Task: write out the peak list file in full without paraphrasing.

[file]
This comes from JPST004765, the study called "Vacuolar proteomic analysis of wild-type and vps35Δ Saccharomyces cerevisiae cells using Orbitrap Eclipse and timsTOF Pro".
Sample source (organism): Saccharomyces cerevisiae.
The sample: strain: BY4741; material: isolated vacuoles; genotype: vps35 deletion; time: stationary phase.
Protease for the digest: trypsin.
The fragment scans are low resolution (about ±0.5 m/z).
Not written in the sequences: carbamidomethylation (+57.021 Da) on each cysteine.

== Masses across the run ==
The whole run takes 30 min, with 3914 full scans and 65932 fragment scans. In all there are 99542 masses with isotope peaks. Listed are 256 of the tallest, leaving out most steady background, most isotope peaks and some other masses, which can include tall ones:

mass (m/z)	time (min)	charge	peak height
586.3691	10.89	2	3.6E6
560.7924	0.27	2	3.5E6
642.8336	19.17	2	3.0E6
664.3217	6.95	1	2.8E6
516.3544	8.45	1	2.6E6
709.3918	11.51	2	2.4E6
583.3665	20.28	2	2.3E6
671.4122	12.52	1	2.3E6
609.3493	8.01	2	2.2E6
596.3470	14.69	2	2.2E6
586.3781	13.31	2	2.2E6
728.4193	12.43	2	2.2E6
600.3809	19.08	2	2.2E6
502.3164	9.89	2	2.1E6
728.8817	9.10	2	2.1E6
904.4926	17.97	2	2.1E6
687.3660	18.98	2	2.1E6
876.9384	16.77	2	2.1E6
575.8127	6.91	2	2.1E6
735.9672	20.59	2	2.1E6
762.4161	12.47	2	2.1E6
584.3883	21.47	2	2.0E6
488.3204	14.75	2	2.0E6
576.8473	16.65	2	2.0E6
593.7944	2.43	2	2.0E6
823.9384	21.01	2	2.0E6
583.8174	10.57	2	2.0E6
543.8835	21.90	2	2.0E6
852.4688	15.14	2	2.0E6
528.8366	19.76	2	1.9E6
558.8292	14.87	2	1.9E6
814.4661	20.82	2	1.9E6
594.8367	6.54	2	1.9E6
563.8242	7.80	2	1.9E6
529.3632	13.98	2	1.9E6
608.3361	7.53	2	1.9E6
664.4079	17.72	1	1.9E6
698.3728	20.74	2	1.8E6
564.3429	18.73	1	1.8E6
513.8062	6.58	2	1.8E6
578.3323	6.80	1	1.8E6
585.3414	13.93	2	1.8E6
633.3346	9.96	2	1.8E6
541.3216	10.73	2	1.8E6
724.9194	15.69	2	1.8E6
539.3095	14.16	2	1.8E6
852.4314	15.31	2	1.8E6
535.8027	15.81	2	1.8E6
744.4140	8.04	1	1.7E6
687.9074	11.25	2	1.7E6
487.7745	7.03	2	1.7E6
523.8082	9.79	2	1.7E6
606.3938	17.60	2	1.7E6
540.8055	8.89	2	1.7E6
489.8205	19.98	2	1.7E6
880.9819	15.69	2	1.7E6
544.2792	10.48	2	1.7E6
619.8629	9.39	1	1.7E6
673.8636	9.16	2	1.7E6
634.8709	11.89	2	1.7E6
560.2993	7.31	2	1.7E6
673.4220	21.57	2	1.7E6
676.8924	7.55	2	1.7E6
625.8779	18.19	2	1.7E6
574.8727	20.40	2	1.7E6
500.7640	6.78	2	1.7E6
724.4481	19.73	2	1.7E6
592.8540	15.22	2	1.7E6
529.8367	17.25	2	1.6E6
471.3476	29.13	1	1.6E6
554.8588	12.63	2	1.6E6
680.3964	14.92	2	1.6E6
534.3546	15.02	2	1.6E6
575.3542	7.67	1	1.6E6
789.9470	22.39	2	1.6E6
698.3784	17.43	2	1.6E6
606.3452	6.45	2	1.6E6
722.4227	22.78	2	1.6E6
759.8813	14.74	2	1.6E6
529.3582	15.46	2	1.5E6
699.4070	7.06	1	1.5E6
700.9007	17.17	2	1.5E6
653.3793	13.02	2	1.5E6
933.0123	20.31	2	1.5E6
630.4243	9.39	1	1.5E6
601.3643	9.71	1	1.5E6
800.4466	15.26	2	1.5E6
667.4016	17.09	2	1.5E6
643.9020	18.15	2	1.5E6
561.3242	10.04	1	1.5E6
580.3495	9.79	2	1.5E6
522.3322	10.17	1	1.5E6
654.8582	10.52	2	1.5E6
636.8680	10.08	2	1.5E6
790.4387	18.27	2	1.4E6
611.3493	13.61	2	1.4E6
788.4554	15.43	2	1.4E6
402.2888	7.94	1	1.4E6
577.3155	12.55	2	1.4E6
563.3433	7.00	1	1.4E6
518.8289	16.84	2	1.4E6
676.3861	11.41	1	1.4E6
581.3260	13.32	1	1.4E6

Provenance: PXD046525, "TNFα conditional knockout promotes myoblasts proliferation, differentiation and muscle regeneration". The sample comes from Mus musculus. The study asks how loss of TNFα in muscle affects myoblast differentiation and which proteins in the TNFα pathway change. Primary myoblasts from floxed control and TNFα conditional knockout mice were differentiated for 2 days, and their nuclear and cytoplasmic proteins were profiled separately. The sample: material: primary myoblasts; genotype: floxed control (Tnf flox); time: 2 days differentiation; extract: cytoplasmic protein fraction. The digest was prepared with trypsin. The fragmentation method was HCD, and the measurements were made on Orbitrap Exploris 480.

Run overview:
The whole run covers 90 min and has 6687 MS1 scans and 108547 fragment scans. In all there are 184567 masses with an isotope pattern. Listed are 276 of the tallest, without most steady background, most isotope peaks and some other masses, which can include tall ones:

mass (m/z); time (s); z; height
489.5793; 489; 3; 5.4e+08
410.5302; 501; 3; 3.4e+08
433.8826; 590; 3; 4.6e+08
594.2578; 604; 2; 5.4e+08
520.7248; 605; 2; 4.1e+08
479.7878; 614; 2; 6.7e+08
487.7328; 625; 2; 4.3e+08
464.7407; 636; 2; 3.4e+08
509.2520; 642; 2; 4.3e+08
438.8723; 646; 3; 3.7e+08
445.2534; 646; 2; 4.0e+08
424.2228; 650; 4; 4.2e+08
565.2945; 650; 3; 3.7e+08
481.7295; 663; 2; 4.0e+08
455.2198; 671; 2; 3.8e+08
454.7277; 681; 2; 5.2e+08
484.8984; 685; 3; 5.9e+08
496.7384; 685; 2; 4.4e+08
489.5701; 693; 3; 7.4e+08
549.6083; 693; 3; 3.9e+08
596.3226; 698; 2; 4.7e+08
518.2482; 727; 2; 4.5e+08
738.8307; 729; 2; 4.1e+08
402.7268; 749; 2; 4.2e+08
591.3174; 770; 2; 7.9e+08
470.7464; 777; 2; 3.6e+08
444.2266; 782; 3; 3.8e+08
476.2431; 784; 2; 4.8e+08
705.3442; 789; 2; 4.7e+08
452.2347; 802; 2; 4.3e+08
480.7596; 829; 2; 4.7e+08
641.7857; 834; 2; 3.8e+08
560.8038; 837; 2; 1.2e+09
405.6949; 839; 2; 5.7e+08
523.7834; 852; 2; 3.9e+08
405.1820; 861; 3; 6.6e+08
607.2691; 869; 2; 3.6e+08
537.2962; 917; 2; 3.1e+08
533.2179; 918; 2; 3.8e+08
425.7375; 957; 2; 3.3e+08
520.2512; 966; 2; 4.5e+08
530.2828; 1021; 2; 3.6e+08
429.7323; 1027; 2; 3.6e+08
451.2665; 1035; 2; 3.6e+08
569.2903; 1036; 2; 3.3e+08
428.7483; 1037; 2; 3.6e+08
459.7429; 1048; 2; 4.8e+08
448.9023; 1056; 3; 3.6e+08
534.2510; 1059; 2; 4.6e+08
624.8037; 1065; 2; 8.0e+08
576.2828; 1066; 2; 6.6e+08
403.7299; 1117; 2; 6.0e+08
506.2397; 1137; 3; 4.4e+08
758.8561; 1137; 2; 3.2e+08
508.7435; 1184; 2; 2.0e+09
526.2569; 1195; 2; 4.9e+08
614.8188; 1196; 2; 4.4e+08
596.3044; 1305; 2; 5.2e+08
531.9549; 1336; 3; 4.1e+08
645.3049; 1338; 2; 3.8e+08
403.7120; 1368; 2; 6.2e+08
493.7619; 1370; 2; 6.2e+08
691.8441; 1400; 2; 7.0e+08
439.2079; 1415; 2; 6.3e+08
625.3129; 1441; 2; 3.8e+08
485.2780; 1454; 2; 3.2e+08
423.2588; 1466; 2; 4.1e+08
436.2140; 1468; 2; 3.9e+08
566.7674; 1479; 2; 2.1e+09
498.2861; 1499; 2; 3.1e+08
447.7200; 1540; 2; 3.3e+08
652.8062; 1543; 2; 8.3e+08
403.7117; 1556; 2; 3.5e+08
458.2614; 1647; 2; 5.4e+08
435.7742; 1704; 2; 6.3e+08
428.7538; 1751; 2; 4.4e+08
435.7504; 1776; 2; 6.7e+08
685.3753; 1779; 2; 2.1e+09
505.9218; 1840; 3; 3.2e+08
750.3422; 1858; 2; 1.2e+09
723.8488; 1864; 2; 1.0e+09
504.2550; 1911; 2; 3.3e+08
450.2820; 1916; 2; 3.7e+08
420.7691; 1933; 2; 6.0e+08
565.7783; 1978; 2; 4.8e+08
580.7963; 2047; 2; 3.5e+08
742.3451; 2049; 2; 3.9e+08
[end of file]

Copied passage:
This comes from JPST004765, the study called "Vacuolar proteomic analysis of wild-type and vps35Δ Saccharomyces cerevisiae cells using Orbitrap Eclipse and timsTOF Pro".
Sample source (organism): Saccharomyces cerevisiae.
The sample: strain: BY4741; material: isolated vacuoles; genotype: vps35 deletion; time: stationary phase.
Protease for the digest: trypsin.
The fragment scans are low resolution (about ±0.5 m/z).
Not written in the sequences: carbamidomethylation (+57.021 Da) on each cysteine.

== Masses across the run ==
The whole run takes 30 min, with 3914 full scans and 65932 fragment scans. In all there are 99542 masses with isotope peaks. Listed are 256 of the tallest, leaving out most steady background, most isotope peaks and some other masses, which can include tall ones:

mass (m/z)	time (min)	charge	peak height
586.3691	10.89	2	3.6E6
560.7924	0.27	2	3.5E6
642.8336	19.17	2	3.0E6
664.3217	6.95	1	2.8E6
516.3544	8.45	1	2.6E6
709.3918	11.51	2	2.4E6
583.3665	20.28	2	2.3E6
671.4122	12.52	1	2.3E6
609.3493	8.01	2	2.2E6
596.3470	14.69	2	2.2E6
586.3781	13.31	2	2.2E6
728.4193	12.43	2	2.2E6
600.3809	19.08	2	2.2E6
502.3164	9.89	2	2.1E6
728.8817	9.10	2	2.1E6
904.4926	17.97	2	2.1E6
687.3660	18.98	2	2.1E6
876.9384	16.77	2	2.1E6
575.8127	6.91	2	2.1E6
735.9672	20.59	2	2.1E6
762.4161	12.47	2	2.1E6
584.3883	21.47	2	2.0E6
488.3204	14.75	2	2.0E6
576.8473	16.65	2	2.0E6
593.7944	2.43	2	2.0E6
823.9384	21.01	2	2.0E6
583.8174	10.57	2	2.0E6
543.8835	21.90	2	2.0E6
852.4688	15.14	2	2.0E6
528.8366	19.76	2	1.9E6
558.8292	14.87	2	1.9E6
814.4661	20.82	2	1.9E6
594.8367	6.54	2	1.9E6
563.8242	7.80	2	1.9E6
529.3632	13.98	2	1.9E6
608.3361	7.53	2	1.9E6
664.4079	17.72	1	1.9E6
698.3728	20.74	2	1.8E6
564.3429	18.73	1	1.8E6
513.8062	6.58	2	1.8E6
578.3323	6.80	1	1.8E6
585.3414	13.93	2	1.8E6
633.3346	9.96	2	1.8E6
541.3216	10.73	2	1.8E6
724.9194	15.69	2	1.8E6
539.3095	14.16	2	1.8E6
852.4314	15.31	2	1.8E6
535.8027	15.81	2	1.8E6
744.4140	8.04	1	1.7E6
687.9074	11.25	2	1.7E6
487.7745	7.03	2	1.7E6
523.8082	9.79	2	1.7E6
606.3938	17.60	2	1.7E6
540.8055	8.89	2	1.7E6
489.8205	19.98	2	1.7E6
880.9819	15.69	2	1.7E6
544.2792	10.48	2	1.7E6
619.8629	9.39	1	1.7E6
673.8636	9.16	2	1.7E6
634.8709	11.89	2	1.7E6
560.2993	7.31	2	1.7E6
673.4220	21.57	2	1.7E6
676.8924	7.55	2	1.7E6
625.8779	18.19	2	1.7E6
574.8727	20.40	2	1.7E6
500.7640	6.78	2	1.7E6
724.4481	19.73	2	1.7E6
592.8540	15.22	2	1.7E6
529.8367	17.25	2	1.6E6
471.3476	29.13	1	1.6E6
554.8588	12.63	2	1.6E6
680.3964	14.92	2	1.6E6
534.3546	15.02	2	1.6E6
575.3542	7.67	1	1.6E6
789.9470	22.39	2	1.6E6
698.3784	17.43	2	1.6E6
606.3452	6.45	2	1.6E6
722.4227	22.78	2	1.6E6
759.8813	14.74	2	1.6E6
529.3582	15.46	2	1.5E6
699.4070	7.06	1	1.5E6
700.9007	17.17	2	1.5E6
653.3793	13.02	2	1.5E6
933.0123	20.31	2	1.5E6
630.4243	9.39	1	1.5E6
601.3643	9.71	1	1.5E6
800.4466	15.26	2	1.5E6
667.4016	17.09	2	1.5E6
643.9020	18.15	2	1.5E6
561.3242	10.04	1	1.5E6
580.3495	9.79	2	1.5E6
522.3322	10.17	1	1.5E6
654.8582	10.52	2	1.5E6
636.8680	10.08	2	1.5E6
790.4387	18.27	2	1.4E6
611.3493	13.61	2	1.4E6
788.4554	15.43	2	1.4E6
402.2888	7.94	1	1.4E6
577.3155	12.55	2	1.4E6
563.3433	7.00	1	1.4E6
518.8289	16.84	2	1.4E6
676.3861	11.41	1	1.4E6
581.3260	13.32	1	1.4E6

Provenance: PXD046525, "TNFα conditional knockout promotes myoblasts proliferation, differentiation and muscle regeneration". The sample comes from Mus musculus. The study asks how loss of TNFα in muscle affects myoblast differentiation and which proteins in the TNFα pathway change. Primary myoblasts from floxed control and TNFα conditional knockout mice were differentiated for 2 days, and their nuclear and cytoplasmic proteins were profiled separately. The sample: material: primary myoblasts; genotype: floxed control (Tnf flox); time: 2 days differentiation; extract: cytoplasmic protein fraction. The digest was prepared with trypsin. The fragmentation method was HCD, and the measurements were made on Orbitrap Exploris 480.

Run overview:
The whole run covers 90 min and has 6687 MS1 scans and 108547 fragment scans. In all there are 184567 masses with an isotope pattern. Listed are 276 of the tallest, without most steady background, most isotope peaks and some other masses, which can include tall ones:

mass (m/z); time (s); z; height
489.5793; 489; 3; 5.4e+08
410.5302; 501; 3; 3.4e+08
433.8826; 590; 3; 4.6e+08
594.2578; 604; 2; 5.4e+08
520.7248; 605; 2; 4.1e+08
479.7878; 614; 2; 6.7e+08
487.7328; 625; 2; 4.3e+08
464.7407; 636; 2; 3.4e+08
509.2520; 642; 2; 4.3e+08
438.8723; 646; 3; 3.7e+08
445.2534; 646; 2; 4.0e+08
424.2228; 650; 4; 4.2e+08
565.2945; 650; 3; 3.7e+08
481.7295; 663; 2; 4.0e+08
455.2198; 671; 2; 3.8e+08
454.7277; 681; 2; 5.2e+08
484.8984; 685; 3; 5.9e+08
496.7384; 685; 2; 4.4e+08
489.5701; 693; 3; 7.4e+08
549.6083; 693; 3; 3.9e+08
596.3226; 698; 2; 4.7e+08
518.2482; 727; 2; 4.5e+08
738.8307; 729; 2; 4.1e+08
402.7268; 749; 2; 4.2e+08
591.3174; 770; 2; 7.9e+08
470.7464; 777; 2; 3.6e+08
444.2266; 782; 3; 3.8e+08
476.2431; 784; 2; 4.8e+08
705.3442; 789; 2; 4.7e+08
452.2347; 802; 2; 4.3e+08
480.7596; 829; 2; 4.7e+08
641.7857; 834; 2; 3.8e+08
560.8038; 837; 2; 1.2e+09
405.6949; 839; 2; 5.7e+08
523.7834; 852; 2; 3.9e+08
405.1820; 861; 3; 6.6e+08
607.2691; 869; 2; 3.6e+08
537.2962; 917; 2; 3.1e+08
533.2179; 918; 2; 3.8e+08
425.7375; 957; 2; 3.3e+08
520.2512; 966; 2; 4.5e+08
530.2828; 1021; 2; 3.6e+08
429.7323; 1027; 2; 3.6e+08
451.2665; 1035; 2; 3.6e+08
569.2903; 1036; 2; 3.3e+08
428.7483; 1037; 2; 3.6e+08
459.7429; 1048; 2; 4.8e+08
448.9023; 1056; 3; 3.6e+08
534.2510; 1059; 2; 4.6e+08
624.8037; 1065; 2; 8.0e+08
576.2828; 1066; 2; 6.6e+08
403.7299; 1117; 2; 6.0e+08
506.2397; 1137; 3; 4.4e+08
758.8561; 1137; 2; 3.2e+08
508.7435; 1184; 2; 2.0e+09
526.2569; 1195; 2; 4.9e+08
614.8188; 1196; 2; 4.4e+08
596.3044; 1305; 2; 5.2e+08
531.9549; 1336; 3; 4.1e+08
645.3049; 1338; 2; 3.8e+08
403.7120; 1368; 2; 6.2e+08
493.7619; 1370; 2; 6.2e+08
691.8441; 1400; 2; 7.0e+08
439.2079; 1415; 2; 6.3e+08
625.3129; 1441; 2; 3.8e+08
485.2780; 1454; 2; 3.2e+08
423.2588; 1466; 2; 4.1e+08
436.2140; 1468; 2; 3.9e+08
566.7674; 1479; 2; 2.1e+09
498.2861; 1499; 2; 3.1e+08
447.7200; 1540; 2; 3.3e+08
652.8062; 1543; 2; 8.3e+08
403.7117; 1556; 2; 3.5e+08
458.2614; 1647; 2; 5.4e+08
435.7742; 1704; 2; 6.3e+08
428.7538; 1751; 2; 4.4e+08
435.7504; 1776; 2; 6.7e+08
685.3753; 1779; 2; 2.1e+09
505.9218; 1840; 3; 3.2e+08
750.3422; 1858; 2; 1.2e+09
723.8488; 1864; 2; 1.0e+09
504.2550; 1911; 2; 3.3e+08
450.2820; 1916; 2; 3.7e+08
420.7691; 1933; 2; 6.0e+08
565.7783; 1978; 2; 4.8e+08
580.7963; 2047; 2; 3.5e+08
742.3451; 2049; 2; 3.9e+08